The Write Stuff
Recalcitrant, stubborn and feisty, Dave Oliphant emerges in his memoir as a one-man bulldozer in the roadblocks of his life, an often-bumbling scholar who is so earnest you can’t help but love him, though sometimes he drives you crazy. In a life spanning seven decades, the noted poet, critic, translator, trumpeter, jazz lover, professor, shoe salesman and publisher of Prickly Pear Press soars as a Renaissance man unique to the Lone Star state.
The prolific Oliphant is author of Texan Jazz and more than 20 other books of music, poetry and Spanish translations. His latest translation, Love Hound, by Chilean poet Oliver Welden, won the 2007 poetry prize at the New York Book Festival. Oliphant retired in 2006 after a 30-year career at the University of Texas at Austin, where he was a senior lecturer in English and editor of the scholarly journal The Library Chronicle.
Don’t read Literary Life for uniformity and chronology. It’s not for the flippant; it’s for wannabe scholars, for scholars who study scholars, for writers, poets, and musicians. Fans of his Texan Jazz and Maria’s Poems will appreciate his passion, the torment of creativity, the emotional angst of climbing the academic ladder and the travails of pursuing artistic excellence. “Today, in spite of the many books that I have written, I recognize that at best I am just a passable writer. … Even so, I am satisfied that I have not stood idly by nor hidden my dim little candle under a bushel,” he writes.
The heart of the book is the creative process: how one flickering thought, word, person or incident spawned a poem, and how that led to another and another. He recalls growing up in Fort Worth on May Street and playing with his black friend Terry in an alley. Oliphant is invited to his house, viewing for the first time the inside of a poor, segregated world. As with many experiences, he relates them to a book or author he has read or a melody that inspired him. He associates confronting his own prejudices with reading Ralph Ellison, best known for Invisible Man.
From William Carlos Williams to Socrates, Larry McMurtry, James Dickey and Pablo Neruda, the book’s index reads like a who’s who of authors, musicians and poets. It’s a world of friendships, music and words, a recognition of the people who shaped his life and lit his artistic fire. “Do genes, upbringing, the luck of the draw, fate or choice determine how one turns out?” he writes. “I would like to think the latter, but perhaps there are too many variables to be able to say that one chooses one’s path in life. I do know that once I started down the literary trail, I stuck to it in spite of discouragement and continuing doubt.”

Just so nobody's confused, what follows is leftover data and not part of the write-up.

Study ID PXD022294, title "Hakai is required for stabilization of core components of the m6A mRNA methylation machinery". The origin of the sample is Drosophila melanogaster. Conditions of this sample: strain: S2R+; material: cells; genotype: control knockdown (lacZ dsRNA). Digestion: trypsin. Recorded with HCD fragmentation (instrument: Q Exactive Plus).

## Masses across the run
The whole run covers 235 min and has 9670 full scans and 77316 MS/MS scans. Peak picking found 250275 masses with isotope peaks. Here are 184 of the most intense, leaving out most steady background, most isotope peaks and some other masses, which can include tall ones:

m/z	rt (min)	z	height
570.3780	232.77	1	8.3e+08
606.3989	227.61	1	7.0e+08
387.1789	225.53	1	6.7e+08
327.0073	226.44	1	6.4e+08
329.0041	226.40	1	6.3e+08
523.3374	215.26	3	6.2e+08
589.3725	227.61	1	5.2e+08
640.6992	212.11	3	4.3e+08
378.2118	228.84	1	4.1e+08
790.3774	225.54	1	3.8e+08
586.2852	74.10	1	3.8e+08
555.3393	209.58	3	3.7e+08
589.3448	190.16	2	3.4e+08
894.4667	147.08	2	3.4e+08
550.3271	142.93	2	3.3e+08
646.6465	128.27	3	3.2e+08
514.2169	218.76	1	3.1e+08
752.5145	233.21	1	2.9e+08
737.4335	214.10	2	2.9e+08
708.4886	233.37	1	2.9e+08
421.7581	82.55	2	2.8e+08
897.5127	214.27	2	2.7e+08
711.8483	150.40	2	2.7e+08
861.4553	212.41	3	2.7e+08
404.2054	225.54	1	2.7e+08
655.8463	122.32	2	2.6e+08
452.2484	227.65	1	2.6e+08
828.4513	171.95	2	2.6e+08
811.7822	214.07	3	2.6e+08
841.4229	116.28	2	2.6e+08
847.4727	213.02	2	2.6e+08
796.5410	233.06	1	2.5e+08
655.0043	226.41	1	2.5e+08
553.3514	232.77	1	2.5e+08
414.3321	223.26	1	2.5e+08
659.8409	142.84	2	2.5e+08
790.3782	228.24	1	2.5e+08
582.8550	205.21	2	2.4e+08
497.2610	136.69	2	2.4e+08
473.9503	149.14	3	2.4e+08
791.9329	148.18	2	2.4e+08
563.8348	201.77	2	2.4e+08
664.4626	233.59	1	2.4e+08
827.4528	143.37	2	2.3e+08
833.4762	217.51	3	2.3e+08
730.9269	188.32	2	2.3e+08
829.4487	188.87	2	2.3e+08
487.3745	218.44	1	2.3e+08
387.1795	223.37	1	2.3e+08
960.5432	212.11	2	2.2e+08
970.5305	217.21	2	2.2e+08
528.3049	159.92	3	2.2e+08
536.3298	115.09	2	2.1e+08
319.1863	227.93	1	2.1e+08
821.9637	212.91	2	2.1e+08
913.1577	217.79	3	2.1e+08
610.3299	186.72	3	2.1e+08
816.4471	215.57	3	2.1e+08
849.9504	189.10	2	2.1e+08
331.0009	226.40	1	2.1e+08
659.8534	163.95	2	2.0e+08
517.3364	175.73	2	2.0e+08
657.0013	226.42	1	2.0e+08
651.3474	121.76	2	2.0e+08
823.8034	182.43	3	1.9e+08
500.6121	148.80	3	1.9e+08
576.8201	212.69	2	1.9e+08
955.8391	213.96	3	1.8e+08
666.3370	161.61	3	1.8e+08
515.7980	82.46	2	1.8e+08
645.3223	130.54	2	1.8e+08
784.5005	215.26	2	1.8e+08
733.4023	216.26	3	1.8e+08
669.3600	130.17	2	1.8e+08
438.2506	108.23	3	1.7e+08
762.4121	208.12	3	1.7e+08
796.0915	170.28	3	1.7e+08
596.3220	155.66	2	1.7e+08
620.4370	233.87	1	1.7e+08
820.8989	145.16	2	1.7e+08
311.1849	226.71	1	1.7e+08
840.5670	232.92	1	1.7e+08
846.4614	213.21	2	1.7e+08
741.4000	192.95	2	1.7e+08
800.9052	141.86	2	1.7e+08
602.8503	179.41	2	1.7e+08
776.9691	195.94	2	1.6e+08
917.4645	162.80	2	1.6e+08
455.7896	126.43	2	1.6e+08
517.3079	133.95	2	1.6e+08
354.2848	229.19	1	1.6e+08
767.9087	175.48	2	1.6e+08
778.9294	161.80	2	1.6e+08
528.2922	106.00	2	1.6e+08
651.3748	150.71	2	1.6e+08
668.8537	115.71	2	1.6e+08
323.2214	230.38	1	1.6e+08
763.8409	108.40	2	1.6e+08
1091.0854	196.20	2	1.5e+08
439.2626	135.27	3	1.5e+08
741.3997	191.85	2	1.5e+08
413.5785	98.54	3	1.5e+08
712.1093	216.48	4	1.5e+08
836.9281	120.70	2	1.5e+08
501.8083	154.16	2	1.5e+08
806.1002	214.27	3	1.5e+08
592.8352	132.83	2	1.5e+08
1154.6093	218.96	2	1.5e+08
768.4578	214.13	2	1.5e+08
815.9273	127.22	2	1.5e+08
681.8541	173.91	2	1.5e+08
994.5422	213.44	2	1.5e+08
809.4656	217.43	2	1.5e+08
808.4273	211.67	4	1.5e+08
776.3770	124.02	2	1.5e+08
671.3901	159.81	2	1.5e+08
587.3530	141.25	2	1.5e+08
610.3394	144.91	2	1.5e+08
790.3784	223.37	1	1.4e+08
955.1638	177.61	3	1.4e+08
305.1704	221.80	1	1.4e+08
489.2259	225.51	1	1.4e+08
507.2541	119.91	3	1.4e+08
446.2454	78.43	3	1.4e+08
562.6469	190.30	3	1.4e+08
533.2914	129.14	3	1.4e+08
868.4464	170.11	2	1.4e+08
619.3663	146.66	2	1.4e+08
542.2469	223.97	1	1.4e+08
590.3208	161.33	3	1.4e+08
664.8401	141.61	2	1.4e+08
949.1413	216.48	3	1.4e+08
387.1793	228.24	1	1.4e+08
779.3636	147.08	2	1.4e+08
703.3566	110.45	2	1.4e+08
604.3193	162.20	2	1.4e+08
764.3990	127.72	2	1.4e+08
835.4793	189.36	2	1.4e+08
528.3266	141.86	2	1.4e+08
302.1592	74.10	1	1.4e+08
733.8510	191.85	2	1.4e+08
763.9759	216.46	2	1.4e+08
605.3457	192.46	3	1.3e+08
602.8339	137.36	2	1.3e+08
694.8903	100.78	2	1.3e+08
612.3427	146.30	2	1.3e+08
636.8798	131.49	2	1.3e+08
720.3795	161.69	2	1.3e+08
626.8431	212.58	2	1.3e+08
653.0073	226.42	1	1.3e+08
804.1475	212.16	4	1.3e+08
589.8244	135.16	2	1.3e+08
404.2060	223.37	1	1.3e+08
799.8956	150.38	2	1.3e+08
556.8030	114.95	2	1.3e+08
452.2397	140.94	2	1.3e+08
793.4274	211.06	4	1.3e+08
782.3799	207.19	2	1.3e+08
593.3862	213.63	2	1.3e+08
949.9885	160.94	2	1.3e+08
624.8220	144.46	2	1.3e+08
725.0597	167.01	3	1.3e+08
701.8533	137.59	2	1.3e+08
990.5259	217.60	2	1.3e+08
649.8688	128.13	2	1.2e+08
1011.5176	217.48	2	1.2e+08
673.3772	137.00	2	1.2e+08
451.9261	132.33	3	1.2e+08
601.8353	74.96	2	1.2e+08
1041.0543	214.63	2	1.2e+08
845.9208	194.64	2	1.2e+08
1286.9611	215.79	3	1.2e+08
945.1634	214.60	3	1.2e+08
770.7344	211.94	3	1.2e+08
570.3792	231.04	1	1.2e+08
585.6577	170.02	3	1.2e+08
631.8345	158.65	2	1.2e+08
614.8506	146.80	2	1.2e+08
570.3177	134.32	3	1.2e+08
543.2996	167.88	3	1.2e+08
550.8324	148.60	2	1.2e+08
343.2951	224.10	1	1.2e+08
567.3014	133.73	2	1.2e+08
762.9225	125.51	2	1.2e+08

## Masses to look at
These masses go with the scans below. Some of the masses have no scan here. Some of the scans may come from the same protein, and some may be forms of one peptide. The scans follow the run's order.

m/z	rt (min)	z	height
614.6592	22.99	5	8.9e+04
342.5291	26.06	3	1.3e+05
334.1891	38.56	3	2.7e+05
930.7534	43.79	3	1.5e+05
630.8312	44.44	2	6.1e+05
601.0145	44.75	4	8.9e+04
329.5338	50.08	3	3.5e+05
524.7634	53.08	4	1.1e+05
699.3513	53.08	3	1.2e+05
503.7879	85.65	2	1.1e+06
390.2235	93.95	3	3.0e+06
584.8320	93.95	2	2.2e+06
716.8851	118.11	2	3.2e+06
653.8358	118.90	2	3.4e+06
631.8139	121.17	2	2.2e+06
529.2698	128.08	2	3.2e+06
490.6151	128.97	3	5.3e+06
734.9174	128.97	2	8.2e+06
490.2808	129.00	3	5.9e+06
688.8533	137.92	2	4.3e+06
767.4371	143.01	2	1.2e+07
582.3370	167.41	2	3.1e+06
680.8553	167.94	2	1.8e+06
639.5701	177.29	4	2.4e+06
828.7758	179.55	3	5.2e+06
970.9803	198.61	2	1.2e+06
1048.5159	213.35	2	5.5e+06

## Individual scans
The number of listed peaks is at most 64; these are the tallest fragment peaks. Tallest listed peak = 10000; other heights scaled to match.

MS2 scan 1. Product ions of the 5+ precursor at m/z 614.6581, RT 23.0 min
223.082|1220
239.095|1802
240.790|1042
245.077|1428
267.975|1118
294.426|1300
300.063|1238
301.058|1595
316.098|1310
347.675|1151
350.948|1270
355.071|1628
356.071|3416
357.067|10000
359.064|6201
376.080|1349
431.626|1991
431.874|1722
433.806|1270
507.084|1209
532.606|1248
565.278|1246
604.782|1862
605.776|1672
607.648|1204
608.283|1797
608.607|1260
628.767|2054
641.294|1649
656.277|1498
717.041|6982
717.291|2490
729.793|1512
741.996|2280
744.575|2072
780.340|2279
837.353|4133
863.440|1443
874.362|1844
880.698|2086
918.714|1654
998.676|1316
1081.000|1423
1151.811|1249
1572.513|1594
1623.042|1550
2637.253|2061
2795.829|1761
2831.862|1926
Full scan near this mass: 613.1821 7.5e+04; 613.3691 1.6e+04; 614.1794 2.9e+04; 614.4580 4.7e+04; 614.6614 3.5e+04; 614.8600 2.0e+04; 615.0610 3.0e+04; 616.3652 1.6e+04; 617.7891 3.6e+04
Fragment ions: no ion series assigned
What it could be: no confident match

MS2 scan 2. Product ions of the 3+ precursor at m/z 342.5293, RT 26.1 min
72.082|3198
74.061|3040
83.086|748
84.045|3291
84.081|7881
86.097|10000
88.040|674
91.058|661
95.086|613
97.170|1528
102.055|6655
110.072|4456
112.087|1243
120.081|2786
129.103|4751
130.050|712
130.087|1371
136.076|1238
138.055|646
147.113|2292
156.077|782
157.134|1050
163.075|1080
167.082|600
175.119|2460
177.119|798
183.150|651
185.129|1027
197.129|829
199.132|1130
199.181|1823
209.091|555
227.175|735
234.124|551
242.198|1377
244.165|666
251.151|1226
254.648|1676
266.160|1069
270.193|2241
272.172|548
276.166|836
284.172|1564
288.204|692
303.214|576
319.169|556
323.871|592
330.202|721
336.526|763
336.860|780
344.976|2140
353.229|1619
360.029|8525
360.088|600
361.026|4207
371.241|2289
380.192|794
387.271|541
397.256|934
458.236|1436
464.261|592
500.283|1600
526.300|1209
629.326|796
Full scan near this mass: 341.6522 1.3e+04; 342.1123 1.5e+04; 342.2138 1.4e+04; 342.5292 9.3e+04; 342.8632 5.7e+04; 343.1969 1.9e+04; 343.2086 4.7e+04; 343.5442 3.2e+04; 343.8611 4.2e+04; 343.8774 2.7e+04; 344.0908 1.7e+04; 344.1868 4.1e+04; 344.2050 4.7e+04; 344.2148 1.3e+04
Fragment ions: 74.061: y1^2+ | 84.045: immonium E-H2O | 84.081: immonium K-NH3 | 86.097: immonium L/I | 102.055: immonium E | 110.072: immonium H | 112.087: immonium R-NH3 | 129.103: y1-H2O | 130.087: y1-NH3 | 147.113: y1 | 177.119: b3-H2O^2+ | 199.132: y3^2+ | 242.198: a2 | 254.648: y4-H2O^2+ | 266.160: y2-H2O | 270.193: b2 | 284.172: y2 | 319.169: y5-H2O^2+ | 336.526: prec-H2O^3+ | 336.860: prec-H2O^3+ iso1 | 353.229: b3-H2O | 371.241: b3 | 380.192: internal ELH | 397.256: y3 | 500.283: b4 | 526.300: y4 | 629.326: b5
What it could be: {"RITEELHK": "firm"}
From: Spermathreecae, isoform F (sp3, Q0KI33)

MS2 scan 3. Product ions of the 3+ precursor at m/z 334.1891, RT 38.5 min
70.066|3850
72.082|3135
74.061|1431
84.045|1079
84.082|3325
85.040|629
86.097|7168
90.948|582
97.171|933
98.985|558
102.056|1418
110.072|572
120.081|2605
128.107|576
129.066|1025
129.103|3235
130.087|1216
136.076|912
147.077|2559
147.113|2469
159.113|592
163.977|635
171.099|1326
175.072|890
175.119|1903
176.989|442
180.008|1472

Wings Press publisher Bryce Milligan credits Oliphant as the translator, anthologist and liaison who brought many Latin writers to the Texas fold, most notably the modern Chilean “anti-poet,” Nicanor Parra. Politics—particularly Chile’s at the time of the Pinochet regime—is not his forte, and he skims the subject. Recalling friend Federico, a member of the Chilean police who became Pinochet’s spokesman, Oliphant acknowledges many “will stigmatize him as a human rights violator, but to me he will remain a friend in need and the kindest of hosts.” Chalk it up to Oliphant’s big heart.
As a wayward English student at Lamar Tech during Vietnam, he feels guilty he escaped the draft because he was 2 pounds underweight. His wife wonders aloud how that might have changed him. “Maria has always contended that the service might have done me good, toughened me up and made me less spoiled.” One longs for more information about “the Beauty” librarian he courted breathlessly and married 40 years ago. Oliphant barely spoke Spanish and was perplexed by the rituals of courtly love in Latin America. One wonders how the couple traversed the language barrier, how his muse managed the cultural shock of moving from Santiago, a relatively cultured capital even during political upheaval, to relative dumps in Fort Worth, Denmark and South Carolina, where Oliphant taught at Voorhees College. Perhaps that’s another book.
Literary Life could have used some editorial whacking, say 100 pages, but who cares? It’s a Texan’s literary life, after all, and one that Oliphant relishes.
Susana Hayward is a Texas writer who has covered Latin America for more than 20 years.